With its emphasis on acceptance, continual exploration and compassion, the practice of mindfulness makes sense as a tool for clinical psychologists and their patients, said author and meditation teacher Sharon Salzberg. She spoke before some 200 psychologists in a conversation with Donna Rockwell, PsyD, a clinical psychologist who is also a meditation teacher.
By training the mind to focus on the present and accept thoughts without judging or dwelling on them, mindfulness can help patients who ruminate over past events, catastrophize or worry about the future, Salzberg said.
“It’s a quality of awareness where our attention is not distorted by bias or fears of the future or physical discomfort,” she said. “By relinquishing the hold of some of these add-ons, the belief is we have a chance of a cleaner, clearer experience of what’s happening right now.”
That calm contemplation may lead to greater insight into how our emotions come to be, and a better chance at managing them, Salzberg said. “It’s the understanding which comes from the equanimity — knowing there’s something going on, but not immediately reacting and jumping in so we have space to look more deeply,” she said.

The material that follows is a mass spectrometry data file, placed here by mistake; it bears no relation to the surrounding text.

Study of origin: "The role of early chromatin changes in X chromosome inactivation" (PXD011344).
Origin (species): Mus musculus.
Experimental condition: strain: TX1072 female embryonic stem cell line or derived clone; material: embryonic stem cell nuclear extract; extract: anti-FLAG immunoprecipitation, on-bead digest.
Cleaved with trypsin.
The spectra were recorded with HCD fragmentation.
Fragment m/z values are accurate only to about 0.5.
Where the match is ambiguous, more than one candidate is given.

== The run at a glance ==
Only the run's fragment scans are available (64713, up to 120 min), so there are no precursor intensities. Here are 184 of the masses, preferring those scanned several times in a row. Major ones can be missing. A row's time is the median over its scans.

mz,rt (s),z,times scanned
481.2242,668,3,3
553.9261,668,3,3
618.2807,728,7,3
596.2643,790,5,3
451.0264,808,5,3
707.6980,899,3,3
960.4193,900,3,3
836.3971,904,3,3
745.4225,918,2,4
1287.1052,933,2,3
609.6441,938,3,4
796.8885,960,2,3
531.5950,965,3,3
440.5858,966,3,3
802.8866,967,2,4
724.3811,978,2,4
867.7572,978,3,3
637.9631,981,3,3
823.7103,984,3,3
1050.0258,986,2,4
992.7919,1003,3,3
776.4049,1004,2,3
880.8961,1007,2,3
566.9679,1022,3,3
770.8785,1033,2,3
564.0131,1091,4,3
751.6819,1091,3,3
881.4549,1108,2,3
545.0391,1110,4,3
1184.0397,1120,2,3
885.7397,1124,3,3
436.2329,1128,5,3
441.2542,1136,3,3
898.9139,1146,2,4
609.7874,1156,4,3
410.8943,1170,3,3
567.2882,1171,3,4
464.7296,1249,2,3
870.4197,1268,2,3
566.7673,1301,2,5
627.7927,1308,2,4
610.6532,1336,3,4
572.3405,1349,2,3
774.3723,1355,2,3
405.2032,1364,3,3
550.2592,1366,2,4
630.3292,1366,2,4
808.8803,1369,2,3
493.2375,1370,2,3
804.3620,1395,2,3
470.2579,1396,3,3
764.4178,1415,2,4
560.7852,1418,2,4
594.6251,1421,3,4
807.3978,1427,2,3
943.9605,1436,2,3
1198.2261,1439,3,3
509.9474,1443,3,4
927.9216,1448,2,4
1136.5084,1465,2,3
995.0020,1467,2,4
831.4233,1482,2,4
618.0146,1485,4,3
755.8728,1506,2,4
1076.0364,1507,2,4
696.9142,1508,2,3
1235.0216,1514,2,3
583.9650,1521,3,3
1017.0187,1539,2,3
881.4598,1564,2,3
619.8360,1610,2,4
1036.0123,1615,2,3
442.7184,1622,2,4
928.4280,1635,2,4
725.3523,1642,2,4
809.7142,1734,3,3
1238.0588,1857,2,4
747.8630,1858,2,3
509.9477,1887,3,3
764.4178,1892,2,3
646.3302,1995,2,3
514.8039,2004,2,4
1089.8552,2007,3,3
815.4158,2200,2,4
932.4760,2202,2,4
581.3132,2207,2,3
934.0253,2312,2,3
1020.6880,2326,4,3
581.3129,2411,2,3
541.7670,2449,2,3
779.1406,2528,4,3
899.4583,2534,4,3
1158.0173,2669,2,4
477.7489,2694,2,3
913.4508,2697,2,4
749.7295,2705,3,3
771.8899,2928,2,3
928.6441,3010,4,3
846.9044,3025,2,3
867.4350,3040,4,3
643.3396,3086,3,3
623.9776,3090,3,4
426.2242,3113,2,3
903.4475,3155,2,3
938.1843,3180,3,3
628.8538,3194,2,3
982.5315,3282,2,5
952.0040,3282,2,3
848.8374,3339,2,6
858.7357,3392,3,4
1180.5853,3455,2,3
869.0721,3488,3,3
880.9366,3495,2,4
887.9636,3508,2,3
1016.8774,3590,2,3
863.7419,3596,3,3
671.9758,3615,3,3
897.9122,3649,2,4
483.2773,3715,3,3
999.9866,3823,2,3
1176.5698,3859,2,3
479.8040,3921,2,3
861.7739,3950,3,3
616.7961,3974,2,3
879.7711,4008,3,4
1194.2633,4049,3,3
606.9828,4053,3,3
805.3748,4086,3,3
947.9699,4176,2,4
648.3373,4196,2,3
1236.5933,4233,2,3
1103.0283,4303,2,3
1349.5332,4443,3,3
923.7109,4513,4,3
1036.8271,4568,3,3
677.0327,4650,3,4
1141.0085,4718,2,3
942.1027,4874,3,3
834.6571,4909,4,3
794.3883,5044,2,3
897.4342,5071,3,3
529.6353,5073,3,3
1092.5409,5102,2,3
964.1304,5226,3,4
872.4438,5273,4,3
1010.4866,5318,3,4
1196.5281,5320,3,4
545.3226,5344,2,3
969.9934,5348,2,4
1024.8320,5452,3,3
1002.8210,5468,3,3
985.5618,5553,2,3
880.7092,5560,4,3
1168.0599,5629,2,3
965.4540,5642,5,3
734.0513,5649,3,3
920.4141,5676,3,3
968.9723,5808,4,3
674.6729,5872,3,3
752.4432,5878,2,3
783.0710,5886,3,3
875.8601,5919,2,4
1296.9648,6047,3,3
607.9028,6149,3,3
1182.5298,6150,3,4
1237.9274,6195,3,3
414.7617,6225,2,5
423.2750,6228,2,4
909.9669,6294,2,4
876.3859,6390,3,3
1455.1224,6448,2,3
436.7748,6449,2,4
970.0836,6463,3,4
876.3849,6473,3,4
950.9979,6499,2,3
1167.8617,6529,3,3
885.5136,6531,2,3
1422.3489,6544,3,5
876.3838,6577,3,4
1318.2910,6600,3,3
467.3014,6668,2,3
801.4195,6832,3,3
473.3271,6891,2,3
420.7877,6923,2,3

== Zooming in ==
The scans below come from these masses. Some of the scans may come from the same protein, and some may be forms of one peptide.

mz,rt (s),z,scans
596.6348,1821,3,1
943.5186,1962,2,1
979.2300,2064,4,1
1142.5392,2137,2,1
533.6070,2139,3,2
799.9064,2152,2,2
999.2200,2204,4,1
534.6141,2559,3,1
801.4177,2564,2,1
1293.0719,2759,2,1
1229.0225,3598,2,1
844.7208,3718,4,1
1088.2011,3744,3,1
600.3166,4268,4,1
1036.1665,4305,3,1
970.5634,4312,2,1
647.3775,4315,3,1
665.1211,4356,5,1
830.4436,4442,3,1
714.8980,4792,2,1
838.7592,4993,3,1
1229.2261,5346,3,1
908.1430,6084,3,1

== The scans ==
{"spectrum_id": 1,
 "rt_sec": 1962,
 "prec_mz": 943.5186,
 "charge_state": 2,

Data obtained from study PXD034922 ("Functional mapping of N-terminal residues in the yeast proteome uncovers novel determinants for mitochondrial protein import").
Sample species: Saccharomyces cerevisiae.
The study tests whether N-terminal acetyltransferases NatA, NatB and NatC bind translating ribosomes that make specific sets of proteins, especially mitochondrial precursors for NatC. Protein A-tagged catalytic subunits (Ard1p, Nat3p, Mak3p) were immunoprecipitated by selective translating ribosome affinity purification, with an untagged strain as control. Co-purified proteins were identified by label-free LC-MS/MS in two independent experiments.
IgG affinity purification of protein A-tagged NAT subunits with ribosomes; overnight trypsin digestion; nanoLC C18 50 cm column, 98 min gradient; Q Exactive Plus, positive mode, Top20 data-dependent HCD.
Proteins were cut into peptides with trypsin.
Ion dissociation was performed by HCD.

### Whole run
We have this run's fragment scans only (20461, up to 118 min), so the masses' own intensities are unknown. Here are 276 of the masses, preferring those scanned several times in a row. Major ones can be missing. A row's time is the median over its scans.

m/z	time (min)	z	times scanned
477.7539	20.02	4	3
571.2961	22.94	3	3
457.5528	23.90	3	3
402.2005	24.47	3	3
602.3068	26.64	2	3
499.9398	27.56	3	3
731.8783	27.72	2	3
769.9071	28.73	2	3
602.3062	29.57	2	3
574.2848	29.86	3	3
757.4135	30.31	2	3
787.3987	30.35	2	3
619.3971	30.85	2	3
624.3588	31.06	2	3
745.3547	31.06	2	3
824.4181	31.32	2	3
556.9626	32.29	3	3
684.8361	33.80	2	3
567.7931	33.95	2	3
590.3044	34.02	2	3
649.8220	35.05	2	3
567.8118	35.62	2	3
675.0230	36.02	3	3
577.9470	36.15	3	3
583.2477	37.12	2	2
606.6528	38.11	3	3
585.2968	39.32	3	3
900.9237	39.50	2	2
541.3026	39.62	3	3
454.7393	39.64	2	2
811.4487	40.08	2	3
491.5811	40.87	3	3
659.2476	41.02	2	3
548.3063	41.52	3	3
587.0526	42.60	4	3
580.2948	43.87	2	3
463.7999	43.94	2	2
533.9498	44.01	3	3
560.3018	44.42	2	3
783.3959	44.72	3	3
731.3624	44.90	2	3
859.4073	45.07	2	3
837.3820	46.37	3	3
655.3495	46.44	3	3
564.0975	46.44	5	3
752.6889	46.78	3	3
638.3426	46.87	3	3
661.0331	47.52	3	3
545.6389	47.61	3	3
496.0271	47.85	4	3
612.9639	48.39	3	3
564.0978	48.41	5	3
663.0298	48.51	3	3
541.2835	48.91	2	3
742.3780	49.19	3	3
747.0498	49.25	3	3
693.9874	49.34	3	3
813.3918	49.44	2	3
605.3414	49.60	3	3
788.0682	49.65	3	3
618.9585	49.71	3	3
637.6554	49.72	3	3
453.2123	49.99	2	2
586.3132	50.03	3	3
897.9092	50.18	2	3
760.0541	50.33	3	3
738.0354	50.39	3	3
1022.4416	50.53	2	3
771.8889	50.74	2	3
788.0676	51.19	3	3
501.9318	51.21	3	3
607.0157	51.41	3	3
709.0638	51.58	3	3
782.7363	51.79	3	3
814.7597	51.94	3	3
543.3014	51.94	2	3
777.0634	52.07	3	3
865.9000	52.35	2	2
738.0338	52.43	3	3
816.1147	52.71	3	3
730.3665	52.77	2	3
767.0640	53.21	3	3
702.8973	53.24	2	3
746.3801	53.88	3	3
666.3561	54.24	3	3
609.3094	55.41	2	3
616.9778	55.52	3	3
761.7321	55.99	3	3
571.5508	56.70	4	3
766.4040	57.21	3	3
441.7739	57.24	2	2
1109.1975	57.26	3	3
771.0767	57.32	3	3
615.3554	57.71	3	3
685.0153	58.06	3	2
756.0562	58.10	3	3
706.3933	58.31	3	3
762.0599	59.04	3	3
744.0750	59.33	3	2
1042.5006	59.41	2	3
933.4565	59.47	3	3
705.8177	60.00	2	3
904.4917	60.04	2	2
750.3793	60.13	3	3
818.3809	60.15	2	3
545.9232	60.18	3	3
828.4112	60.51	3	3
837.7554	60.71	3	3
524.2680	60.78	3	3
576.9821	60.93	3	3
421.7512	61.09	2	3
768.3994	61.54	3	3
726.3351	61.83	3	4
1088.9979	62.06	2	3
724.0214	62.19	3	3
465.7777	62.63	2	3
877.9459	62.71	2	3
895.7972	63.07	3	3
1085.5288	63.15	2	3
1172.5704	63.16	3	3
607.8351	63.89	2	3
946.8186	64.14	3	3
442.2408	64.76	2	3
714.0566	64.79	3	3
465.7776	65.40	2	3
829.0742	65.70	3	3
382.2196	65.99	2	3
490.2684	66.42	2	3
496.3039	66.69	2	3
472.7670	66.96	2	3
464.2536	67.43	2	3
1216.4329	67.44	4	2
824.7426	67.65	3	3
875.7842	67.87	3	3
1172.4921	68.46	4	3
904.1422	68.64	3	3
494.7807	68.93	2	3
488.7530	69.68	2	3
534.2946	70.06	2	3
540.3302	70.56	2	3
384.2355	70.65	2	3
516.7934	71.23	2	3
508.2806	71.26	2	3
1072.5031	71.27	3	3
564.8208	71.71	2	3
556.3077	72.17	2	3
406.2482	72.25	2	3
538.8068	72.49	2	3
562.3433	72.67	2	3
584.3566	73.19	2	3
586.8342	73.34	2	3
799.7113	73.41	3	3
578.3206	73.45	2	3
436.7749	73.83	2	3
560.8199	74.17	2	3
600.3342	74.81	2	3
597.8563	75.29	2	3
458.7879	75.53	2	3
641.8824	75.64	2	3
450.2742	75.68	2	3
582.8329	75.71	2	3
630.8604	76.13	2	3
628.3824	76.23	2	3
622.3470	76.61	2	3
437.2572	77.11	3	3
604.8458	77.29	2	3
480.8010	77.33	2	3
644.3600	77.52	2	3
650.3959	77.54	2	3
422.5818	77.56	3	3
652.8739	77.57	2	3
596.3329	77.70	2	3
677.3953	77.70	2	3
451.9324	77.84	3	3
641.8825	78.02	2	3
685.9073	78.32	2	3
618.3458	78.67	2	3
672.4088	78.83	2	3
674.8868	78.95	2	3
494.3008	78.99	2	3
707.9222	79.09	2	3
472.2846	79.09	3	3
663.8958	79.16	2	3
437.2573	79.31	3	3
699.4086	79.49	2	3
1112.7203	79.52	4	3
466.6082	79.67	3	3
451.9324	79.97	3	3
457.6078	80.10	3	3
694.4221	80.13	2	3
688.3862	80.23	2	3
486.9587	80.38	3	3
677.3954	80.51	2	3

Mindfulness skills might help psychologists with their own stress, too, Salzberg said.
“Mindfulness might help the clinician who is really dealing hour after hour and day after day with some really difficult material that others are presenting,” she said. “It’s independent of a belief system and equipment, and it’s an experiment in itself. If you practice every day for 10 minutes and you’re then at work and there’s a crazy situation … you can be breathing and it’s there for you.”